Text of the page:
Photo by Elena Paravantes@ All Rights Reserved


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  • Reply Brenda July 13, 2022 at 1:17 am

    This is a great recipe to making using an no-knead artisan bread recipe. I mix my ingredients and let them sit on counter overnight. The next day I put it in the fridge if I don’t need it right away or I put it into a hot covered Dutch oven or Pyrex dish. To die for!5 stars

  • Reply Devora January 18, 2021 at 10:26 am

    I managed it! Based on the recipe photo (I’ve never made it with a mix), I think it comes out very slightly denser, but definitely still utterly delicious.

    My only issue was getting a very dry dough when I followed the quantities exactly (different climate, etc, not because of the flour type), but adding flour to the wet ingredients (instead of the other way around) until I had a good dough solved that problem on my second attempt. And even the first attempt tasted pretty great; it just took a lot of determinedly kneading in more olive oil to get a workable dough first.

  • Reply Thijmen October 12, 2020 at 8:11 am

    Can this be made with only whole wheat flour?

  • Reply Karen August 23, 2020 at 4:26 pm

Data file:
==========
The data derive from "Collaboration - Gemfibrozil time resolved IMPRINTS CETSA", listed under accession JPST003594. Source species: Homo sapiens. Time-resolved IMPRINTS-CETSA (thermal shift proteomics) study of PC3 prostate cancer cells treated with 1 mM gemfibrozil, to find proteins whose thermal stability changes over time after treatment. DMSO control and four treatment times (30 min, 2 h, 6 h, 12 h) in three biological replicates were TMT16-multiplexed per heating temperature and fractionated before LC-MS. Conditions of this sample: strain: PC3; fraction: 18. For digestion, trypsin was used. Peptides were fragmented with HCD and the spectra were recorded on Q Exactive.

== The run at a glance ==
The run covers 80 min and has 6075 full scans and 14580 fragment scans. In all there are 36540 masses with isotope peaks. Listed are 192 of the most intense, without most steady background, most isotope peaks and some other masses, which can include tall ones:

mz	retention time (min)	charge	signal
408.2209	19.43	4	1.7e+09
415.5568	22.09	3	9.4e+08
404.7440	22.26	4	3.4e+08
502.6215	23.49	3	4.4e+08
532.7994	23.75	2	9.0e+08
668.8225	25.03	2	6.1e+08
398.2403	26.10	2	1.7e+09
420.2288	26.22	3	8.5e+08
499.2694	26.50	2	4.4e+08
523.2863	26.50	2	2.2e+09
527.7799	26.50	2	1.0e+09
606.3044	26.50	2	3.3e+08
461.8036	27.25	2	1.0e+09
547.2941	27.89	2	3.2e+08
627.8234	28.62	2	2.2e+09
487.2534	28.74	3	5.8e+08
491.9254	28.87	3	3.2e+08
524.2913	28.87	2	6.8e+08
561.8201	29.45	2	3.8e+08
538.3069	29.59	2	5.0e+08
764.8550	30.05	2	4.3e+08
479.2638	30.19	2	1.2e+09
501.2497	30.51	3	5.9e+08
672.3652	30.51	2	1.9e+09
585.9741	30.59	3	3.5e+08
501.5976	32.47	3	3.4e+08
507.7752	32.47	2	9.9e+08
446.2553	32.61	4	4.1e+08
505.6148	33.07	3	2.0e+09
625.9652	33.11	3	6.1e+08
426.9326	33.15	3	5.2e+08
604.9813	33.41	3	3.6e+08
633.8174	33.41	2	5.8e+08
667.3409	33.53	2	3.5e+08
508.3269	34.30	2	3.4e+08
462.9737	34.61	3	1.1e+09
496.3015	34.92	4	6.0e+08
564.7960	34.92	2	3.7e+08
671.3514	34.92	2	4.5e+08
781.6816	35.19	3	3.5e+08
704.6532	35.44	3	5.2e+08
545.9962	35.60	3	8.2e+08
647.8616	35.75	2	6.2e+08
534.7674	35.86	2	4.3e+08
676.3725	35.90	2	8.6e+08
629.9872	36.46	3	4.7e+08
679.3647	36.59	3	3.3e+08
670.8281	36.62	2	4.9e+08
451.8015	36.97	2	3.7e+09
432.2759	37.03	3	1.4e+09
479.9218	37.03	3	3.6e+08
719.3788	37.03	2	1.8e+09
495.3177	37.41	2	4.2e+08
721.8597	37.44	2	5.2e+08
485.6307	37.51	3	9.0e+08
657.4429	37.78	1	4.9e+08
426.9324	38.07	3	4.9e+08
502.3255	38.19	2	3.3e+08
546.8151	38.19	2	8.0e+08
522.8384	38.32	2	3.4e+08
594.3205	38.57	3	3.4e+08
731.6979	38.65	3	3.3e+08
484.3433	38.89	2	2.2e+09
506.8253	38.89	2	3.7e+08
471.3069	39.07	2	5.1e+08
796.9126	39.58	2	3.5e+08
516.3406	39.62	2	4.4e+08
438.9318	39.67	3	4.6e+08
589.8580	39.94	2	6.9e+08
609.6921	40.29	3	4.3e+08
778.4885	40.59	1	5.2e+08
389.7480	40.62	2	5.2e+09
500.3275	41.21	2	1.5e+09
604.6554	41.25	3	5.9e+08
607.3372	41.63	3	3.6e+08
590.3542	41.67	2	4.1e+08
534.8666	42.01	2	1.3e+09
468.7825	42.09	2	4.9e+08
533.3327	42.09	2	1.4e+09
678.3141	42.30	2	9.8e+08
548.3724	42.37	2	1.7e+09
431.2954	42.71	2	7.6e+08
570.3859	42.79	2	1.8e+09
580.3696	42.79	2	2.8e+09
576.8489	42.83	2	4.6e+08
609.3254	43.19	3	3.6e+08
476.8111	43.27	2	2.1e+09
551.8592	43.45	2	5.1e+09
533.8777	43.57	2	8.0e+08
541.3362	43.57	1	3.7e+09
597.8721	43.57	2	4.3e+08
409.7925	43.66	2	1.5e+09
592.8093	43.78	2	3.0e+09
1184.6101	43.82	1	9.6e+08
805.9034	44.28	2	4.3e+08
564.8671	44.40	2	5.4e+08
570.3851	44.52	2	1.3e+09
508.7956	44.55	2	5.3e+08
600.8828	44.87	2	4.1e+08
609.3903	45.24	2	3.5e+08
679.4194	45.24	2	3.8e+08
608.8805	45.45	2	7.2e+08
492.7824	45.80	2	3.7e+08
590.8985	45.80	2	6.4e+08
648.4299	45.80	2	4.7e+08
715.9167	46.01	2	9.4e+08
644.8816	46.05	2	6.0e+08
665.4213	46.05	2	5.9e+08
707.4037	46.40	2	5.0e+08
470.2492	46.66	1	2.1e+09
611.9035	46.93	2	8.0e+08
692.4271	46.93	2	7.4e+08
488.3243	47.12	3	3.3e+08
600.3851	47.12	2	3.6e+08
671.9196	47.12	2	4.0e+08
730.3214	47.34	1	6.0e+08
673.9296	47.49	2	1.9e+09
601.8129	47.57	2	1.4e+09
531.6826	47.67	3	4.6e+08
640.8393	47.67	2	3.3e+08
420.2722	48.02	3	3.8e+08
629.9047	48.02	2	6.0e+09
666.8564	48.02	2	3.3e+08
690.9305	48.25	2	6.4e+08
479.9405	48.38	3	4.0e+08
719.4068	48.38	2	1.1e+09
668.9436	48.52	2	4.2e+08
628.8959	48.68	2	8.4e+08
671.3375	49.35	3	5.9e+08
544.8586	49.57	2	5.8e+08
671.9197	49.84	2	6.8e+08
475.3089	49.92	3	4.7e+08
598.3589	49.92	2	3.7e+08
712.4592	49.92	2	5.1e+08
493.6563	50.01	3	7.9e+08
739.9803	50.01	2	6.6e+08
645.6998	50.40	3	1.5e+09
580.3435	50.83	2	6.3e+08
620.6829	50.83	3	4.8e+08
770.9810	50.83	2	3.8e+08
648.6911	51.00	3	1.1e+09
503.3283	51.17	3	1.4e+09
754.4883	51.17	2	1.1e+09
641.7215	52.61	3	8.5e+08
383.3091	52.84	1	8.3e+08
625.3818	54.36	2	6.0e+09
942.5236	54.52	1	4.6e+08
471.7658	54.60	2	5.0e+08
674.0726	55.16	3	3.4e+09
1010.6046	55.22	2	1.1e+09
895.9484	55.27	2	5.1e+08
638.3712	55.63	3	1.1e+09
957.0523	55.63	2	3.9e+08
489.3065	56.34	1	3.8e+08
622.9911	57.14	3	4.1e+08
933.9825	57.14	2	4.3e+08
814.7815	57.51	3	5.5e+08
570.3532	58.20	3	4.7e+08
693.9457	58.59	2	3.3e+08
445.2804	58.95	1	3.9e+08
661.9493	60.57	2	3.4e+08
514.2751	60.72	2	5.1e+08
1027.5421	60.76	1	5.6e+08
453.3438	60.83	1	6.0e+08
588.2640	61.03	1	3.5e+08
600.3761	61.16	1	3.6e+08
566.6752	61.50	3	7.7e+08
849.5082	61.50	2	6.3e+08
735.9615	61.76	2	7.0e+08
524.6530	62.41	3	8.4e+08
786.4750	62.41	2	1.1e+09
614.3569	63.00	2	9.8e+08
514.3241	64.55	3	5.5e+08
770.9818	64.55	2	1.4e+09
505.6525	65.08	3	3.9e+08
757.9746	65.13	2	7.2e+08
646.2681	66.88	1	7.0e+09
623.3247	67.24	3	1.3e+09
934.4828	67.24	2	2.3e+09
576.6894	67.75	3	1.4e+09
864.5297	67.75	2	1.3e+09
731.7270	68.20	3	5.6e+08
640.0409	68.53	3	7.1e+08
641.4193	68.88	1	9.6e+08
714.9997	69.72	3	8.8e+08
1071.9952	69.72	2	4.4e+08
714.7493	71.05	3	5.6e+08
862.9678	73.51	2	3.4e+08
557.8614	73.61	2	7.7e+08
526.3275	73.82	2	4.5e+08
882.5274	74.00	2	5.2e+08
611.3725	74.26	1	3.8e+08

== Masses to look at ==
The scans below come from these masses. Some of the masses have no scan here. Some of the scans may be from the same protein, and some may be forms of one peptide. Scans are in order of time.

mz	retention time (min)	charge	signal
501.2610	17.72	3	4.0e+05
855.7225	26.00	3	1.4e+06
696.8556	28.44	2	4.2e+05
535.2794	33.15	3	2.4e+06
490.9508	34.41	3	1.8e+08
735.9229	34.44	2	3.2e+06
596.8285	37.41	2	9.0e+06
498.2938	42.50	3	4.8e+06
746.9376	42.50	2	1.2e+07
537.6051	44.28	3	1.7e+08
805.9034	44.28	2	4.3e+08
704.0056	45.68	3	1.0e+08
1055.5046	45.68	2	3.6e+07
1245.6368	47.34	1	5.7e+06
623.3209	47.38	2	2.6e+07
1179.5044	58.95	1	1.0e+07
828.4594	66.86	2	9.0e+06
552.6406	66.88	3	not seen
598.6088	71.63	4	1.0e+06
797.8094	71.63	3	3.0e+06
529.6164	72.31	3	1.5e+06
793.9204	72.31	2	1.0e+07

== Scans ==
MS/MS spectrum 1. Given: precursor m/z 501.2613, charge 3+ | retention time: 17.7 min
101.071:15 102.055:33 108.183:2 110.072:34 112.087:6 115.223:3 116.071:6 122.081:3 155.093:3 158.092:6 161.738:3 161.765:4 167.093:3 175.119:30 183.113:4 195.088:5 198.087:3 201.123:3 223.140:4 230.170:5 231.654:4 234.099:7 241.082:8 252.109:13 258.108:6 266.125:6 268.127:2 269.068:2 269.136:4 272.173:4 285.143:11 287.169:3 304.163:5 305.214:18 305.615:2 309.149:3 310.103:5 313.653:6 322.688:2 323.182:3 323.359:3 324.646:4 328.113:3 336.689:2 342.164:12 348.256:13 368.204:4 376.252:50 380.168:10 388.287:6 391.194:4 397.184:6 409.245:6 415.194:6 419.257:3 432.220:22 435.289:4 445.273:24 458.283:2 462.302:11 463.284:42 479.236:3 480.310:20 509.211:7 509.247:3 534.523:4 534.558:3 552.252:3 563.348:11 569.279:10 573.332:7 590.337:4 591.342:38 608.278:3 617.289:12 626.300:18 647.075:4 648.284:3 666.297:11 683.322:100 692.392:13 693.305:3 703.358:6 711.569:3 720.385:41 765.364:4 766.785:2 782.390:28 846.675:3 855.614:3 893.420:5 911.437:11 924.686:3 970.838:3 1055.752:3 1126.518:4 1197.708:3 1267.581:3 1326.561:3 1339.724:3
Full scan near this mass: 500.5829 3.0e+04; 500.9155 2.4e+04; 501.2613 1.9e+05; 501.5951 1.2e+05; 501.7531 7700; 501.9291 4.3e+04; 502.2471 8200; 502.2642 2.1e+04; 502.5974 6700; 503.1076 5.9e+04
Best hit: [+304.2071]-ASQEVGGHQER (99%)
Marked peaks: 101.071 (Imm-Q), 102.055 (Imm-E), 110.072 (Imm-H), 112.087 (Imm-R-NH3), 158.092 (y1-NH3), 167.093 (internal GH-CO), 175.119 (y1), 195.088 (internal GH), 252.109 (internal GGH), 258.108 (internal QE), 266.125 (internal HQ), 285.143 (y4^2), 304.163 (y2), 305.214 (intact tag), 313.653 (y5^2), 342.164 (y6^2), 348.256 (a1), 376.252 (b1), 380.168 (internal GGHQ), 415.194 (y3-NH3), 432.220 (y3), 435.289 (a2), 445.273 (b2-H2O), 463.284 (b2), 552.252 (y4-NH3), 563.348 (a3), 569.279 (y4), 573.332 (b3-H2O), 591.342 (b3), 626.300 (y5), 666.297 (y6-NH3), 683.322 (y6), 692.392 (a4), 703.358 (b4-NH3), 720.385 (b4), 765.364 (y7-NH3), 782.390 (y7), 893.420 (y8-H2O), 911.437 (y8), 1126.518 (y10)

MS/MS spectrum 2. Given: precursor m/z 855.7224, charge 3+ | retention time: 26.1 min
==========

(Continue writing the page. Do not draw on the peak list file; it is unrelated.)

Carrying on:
Making now. Where is the link with photos? As a novice I would love photos.

  • Reply Betty September 10, 2019 at 8:26 pm

    Just starting this way of eating. I’m a little torn when it comes to some of these recipes as they say all purpose flour. I thought part of this WOE was to get away from “white” stuff. So… this recipe and the one for the biscuits (which sound AMAZING) call for white flour …. and that’s OK???

    • Reply Elena Paravantes RDN September 11, 2019 at 5:48 am

      Hi Betty, Yes, all purpose flour was occasionally traditionally used, and this is OK because the rest of the diet is based on vegetables, legumes, greens, very little meat, no ready to eat processed foods. Having a slice of bread made with white flour here and there is fine as long as the rest of the diet is based on the above foods.